Origin and spatial distribution of metals in urban soils
- 481 Downloads
This study assessed soils from 36 parks and gardens (Vigo City, NW of Spain) where there are different degrees of traffic intensity and activity.
Materials and methods
The soils were characterised, and the content of Ba, Ca, Cr, Cu, Fe, Mg, Mn, Na, Ni, Pb, Si, Sr and Zn was analysed. Further assessment determined the geoaccumulation index, enrichment factor and the contamination degree by metals with adverse effects on human health and environmental quality.
Results and discussion
The results reveal the existence of a moderate degree of contamination by Ba, Pb and Cu, which contribute the most to soil contamination due to the influence of industrial areas and main transport routes. Correlation and cluster analyses suggest that the metals included in the study have three possible origins: “natural” (Na and Si), “mixed” (two groups with different source intensity: Ca and Sr and Cr, Fe, Mg, Mn and Ni) and two possible “urban” sources: traffic (Cu, Pb, Zn) and mixed (Ba).
None of the soils can be classified as strongly contaminated but more than 61 % of the moderate contamination degree determined in the studied soils is explained by the Ba, Cu and Pb contents.
KeywordsEnrichment factor Geoaccumulation Pollution Metals Sources Urban soil
We thank the Xunta de Galicia for funding project EM2013/018. F.A. Vega is hired under a Ramón y Cajal contract at the University of Vigo. A. Rodríguez-Seijo would like to thank the University of Vigo for his pre-doctoral fellowship (P.P. 00VI 131H 64102) and would like to thank the Concello de Vigo (Spain) for their help in collecting samples.
Compliance with ethical standards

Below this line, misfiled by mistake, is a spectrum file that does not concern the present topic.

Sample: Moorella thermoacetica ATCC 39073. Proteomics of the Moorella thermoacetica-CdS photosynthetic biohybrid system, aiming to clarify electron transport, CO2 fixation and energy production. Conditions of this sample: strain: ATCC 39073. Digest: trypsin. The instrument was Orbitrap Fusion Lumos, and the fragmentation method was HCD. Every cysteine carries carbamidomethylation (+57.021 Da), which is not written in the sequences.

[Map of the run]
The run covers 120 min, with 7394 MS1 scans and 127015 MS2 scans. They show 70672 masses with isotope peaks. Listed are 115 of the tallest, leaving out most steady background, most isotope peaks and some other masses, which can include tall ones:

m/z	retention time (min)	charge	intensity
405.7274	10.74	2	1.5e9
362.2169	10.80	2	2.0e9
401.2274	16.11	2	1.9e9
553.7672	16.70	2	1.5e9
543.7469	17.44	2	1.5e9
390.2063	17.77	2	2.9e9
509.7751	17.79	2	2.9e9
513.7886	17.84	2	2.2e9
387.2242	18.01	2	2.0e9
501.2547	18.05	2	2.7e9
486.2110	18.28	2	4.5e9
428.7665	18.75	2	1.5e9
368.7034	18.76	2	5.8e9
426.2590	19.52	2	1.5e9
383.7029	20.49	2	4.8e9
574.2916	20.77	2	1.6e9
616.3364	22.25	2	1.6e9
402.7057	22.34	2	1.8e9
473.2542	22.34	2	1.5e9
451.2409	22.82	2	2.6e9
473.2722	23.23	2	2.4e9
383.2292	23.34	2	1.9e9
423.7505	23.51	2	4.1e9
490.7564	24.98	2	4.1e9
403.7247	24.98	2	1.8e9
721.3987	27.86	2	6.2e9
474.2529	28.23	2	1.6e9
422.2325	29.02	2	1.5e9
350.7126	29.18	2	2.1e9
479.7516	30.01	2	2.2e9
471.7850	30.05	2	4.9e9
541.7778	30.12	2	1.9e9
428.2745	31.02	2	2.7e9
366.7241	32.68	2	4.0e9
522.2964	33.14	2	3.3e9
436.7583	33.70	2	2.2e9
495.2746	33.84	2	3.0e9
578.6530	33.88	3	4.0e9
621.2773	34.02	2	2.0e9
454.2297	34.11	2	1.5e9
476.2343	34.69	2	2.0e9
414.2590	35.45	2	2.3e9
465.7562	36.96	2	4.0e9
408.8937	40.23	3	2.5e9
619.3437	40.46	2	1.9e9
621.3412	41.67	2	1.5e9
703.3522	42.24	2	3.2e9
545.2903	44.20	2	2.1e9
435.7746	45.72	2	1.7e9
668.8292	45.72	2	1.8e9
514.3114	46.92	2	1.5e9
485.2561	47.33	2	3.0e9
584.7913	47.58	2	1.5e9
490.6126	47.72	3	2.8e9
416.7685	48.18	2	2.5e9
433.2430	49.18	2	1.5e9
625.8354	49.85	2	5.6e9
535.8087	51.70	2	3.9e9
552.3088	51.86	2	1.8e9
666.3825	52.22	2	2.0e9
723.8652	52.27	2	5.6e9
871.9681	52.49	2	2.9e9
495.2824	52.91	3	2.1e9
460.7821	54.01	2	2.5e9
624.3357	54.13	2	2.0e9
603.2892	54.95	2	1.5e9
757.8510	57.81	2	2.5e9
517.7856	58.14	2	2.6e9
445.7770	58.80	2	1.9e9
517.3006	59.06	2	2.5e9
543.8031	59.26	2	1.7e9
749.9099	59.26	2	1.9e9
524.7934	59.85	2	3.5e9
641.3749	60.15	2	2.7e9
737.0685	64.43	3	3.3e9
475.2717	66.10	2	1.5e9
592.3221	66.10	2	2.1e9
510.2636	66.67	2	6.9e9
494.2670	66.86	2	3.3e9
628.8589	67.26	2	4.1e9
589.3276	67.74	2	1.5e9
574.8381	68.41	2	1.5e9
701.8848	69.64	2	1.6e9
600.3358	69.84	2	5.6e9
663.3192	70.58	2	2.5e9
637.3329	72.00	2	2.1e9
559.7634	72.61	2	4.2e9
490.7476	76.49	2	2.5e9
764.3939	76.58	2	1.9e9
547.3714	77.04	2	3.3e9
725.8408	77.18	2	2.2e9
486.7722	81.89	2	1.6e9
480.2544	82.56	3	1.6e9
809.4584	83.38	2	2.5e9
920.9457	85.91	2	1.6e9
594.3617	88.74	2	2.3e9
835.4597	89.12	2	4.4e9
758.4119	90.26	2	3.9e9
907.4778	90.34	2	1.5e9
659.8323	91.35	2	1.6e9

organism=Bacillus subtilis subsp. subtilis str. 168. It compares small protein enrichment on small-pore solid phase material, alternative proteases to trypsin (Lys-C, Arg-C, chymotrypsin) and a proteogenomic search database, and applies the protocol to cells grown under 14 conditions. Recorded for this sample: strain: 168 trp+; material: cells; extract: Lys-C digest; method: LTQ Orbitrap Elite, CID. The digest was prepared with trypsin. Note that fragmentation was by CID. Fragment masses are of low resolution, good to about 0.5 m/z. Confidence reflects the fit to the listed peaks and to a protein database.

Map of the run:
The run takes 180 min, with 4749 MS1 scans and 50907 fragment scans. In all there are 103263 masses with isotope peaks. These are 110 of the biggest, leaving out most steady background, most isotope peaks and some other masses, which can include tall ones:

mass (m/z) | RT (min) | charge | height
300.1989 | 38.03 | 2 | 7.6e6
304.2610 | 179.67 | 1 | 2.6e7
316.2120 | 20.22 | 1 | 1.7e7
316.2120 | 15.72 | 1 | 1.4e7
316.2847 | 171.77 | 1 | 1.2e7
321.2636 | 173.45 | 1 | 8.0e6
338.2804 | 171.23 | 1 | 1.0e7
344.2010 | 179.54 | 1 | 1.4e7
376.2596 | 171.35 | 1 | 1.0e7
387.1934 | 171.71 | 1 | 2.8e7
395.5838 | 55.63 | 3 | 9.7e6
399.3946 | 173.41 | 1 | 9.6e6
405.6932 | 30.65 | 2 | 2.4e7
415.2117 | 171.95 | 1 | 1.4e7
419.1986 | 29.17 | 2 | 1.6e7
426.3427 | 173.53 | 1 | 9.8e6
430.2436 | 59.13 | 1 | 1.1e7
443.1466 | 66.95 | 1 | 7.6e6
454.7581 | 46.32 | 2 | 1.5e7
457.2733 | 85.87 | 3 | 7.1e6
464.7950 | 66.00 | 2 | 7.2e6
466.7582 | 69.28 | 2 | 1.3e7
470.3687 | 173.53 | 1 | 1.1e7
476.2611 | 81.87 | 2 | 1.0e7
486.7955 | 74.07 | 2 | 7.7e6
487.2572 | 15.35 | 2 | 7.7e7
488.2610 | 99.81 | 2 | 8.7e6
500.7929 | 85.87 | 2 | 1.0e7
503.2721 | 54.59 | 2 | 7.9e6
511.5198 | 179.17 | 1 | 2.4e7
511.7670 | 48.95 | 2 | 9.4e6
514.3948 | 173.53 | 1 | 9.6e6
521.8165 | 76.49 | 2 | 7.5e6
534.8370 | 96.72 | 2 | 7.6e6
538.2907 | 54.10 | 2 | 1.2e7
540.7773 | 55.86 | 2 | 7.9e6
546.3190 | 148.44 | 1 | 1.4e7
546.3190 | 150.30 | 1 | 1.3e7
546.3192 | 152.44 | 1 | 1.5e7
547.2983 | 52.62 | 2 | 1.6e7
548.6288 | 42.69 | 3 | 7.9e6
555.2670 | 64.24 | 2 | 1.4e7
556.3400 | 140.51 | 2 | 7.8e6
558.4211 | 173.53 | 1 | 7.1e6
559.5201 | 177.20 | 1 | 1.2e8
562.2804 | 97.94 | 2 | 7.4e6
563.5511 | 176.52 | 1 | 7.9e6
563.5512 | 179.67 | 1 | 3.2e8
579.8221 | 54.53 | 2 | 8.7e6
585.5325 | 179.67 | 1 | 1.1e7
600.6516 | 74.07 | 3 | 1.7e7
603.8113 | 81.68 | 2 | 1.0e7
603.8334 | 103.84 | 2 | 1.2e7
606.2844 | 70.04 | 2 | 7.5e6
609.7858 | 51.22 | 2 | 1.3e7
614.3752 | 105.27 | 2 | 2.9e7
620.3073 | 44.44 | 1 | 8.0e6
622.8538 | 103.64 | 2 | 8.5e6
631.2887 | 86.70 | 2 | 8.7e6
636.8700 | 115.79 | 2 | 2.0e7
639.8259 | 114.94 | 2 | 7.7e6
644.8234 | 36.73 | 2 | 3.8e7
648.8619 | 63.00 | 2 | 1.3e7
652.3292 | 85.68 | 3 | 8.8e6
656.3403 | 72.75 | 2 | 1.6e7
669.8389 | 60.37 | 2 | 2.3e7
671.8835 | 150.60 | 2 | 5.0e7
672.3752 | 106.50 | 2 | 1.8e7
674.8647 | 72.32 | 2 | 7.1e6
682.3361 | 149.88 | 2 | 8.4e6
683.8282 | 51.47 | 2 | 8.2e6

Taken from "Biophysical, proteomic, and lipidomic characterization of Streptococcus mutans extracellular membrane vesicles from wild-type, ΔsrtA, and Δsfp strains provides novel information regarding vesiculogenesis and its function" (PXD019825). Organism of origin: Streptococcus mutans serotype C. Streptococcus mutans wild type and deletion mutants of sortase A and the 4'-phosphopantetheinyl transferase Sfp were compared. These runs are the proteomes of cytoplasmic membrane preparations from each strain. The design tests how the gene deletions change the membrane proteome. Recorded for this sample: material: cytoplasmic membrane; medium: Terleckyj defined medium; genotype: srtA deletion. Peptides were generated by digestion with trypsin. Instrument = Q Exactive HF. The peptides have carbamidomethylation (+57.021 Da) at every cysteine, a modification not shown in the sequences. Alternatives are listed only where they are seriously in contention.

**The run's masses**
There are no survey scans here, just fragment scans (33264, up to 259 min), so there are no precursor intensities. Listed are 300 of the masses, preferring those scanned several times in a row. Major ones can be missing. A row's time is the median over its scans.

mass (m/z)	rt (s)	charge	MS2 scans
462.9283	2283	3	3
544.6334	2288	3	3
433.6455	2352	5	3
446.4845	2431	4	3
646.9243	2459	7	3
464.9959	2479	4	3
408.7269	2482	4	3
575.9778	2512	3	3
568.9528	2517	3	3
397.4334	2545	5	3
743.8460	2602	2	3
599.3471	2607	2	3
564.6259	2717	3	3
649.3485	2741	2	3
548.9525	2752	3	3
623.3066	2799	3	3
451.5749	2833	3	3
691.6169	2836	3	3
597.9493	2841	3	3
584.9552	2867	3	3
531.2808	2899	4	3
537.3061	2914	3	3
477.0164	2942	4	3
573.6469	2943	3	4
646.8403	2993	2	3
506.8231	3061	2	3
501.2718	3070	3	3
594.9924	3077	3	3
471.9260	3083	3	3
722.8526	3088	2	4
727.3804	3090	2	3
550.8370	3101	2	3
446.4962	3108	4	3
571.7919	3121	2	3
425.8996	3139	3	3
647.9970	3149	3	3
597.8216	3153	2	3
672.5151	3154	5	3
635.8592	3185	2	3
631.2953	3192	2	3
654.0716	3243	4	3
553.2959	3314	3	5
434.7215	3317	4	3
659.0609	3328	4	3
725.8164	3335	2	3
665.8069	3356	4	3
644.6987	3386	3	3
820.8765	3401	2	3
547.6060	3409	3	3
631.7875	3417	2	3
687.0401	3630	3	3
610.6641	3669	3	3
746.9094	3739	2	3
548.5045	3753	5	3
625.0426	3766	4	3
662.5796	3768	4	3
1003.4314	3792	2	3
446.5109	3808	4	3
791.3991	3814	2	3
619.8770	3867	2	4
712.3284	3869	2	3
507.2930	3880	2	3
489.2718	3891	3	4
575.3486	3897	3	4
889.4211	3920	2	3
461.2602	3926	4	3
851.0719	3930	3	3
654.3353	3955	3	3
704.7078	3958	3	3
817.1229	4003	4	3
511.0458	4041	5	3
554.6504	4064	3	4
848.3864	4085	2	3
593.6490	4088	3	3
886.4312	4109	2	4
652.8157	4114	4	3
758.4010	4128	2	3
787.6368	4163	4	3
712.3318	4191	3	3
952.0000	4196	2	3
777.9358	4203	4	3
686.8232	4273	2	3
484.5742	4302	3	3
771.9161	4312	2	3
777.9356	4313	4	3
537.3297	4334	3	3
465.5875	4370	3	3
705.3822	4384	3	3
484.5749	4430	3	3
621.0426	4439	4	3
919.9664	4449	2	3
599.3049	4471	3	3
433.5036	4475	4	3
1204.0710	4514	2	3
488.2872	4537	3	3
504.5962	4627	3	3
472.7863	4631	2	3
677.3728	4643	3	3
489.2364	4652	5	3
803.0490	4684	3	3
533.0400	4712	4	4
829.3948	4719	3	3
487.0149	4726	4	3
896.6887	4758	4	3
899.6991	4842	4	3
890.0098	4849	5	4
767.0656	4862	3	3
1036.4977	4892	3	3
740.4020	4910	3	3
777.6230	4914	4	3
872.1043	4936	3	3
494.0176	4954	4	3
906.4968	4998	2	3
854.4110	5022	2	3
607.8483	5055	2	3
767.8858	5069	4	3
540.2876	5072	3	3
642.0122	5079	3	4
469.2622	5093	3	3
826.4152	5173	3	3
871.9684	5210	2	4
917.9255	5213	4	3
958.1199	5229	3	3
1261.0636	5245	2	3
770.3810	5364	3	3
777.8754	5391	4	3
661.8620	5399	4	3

This research does not contain any studies with human or animal subjects. Informed consent was obtained from all individual participants included in the study.
Conflict of interest
The authors declare that they have no competing interest.
- Bremner JM, Mulvaney CS (1982) Nitrogen-total. In: Page AL, Miller RH, Keeney RS (eds) Method of soil analysis: part 2. Chemical and microbiological properties, vol Agronomy monographs no. 9, 2nd edn. American Society of Agronomy and Soil Science Society of America, Madison, pp 595–624)Google Scholar
- Craul PJ (1992) Urban soil in landscape design. Wiley, New York, 396 p Google Scholar
- Fernández–Espinosa AJ, Ternero-Rodríguez M (2004) Study of traffic pollution by metals in Seville (Spain) by physical and chemical speciation methods. Anal Bioanal Chem 379:684–699Google Scholar
- Instituto Geográfico Nacional de España. (2014). Base Cartográfica Numérica 1:25.000 (BCN25), Base Topográfica Nacional 1:25.000 (BTN25). Cedido por © Instituto Geográfico Nacional de España. https://www.cnig.es/ Accessed 04 April 2014
- Macías F, Calvo de Anta R (2009) Niveles Genéricos de Referencia de Metales Pesados y otros elementos de traza en suelos de Galicia. Xunta de Galicia 2009. Santiago de Compostela, Spain (in Spanish)Google Scholar
- Müller G (1979) Schwermetalle in den sedimenten des Rheins-Veränderungen seit 1971. Umschau 79(24):778–783 (in German) Google Scholar
- Olsen SR, Sommers LE (1982) Phosphorus. In: Page AL, Miller RH, Keeney RS (eds) Method of soil analysis: part 2. Chemical and microbiological properties. Agronomy monographs no. 9, 2nd edn. American Society of Agronomy and Soil Science Society of America, Madison, pp 403–430Google Scholar
- QGIS Development Team (2014) QGIS Geographic Information System. Open Source Geospatial Foundation Project. http://qgis.osgeo.org Accessed 22 January 2014Google Scholar
- R Development Core Team (2014) R: a language and environment for statistical computing. R Foundation for Statistical Computing, Vienna, Austria, http://www.R-project.org Accessed 21 January 2014
- Slavik R, Julinová M, Labudíková M (2012) Screening of the spatial distribution of risk metals in topsoil from an industrial complex. Ecol Chem Eng S 19:259–272Google Scholar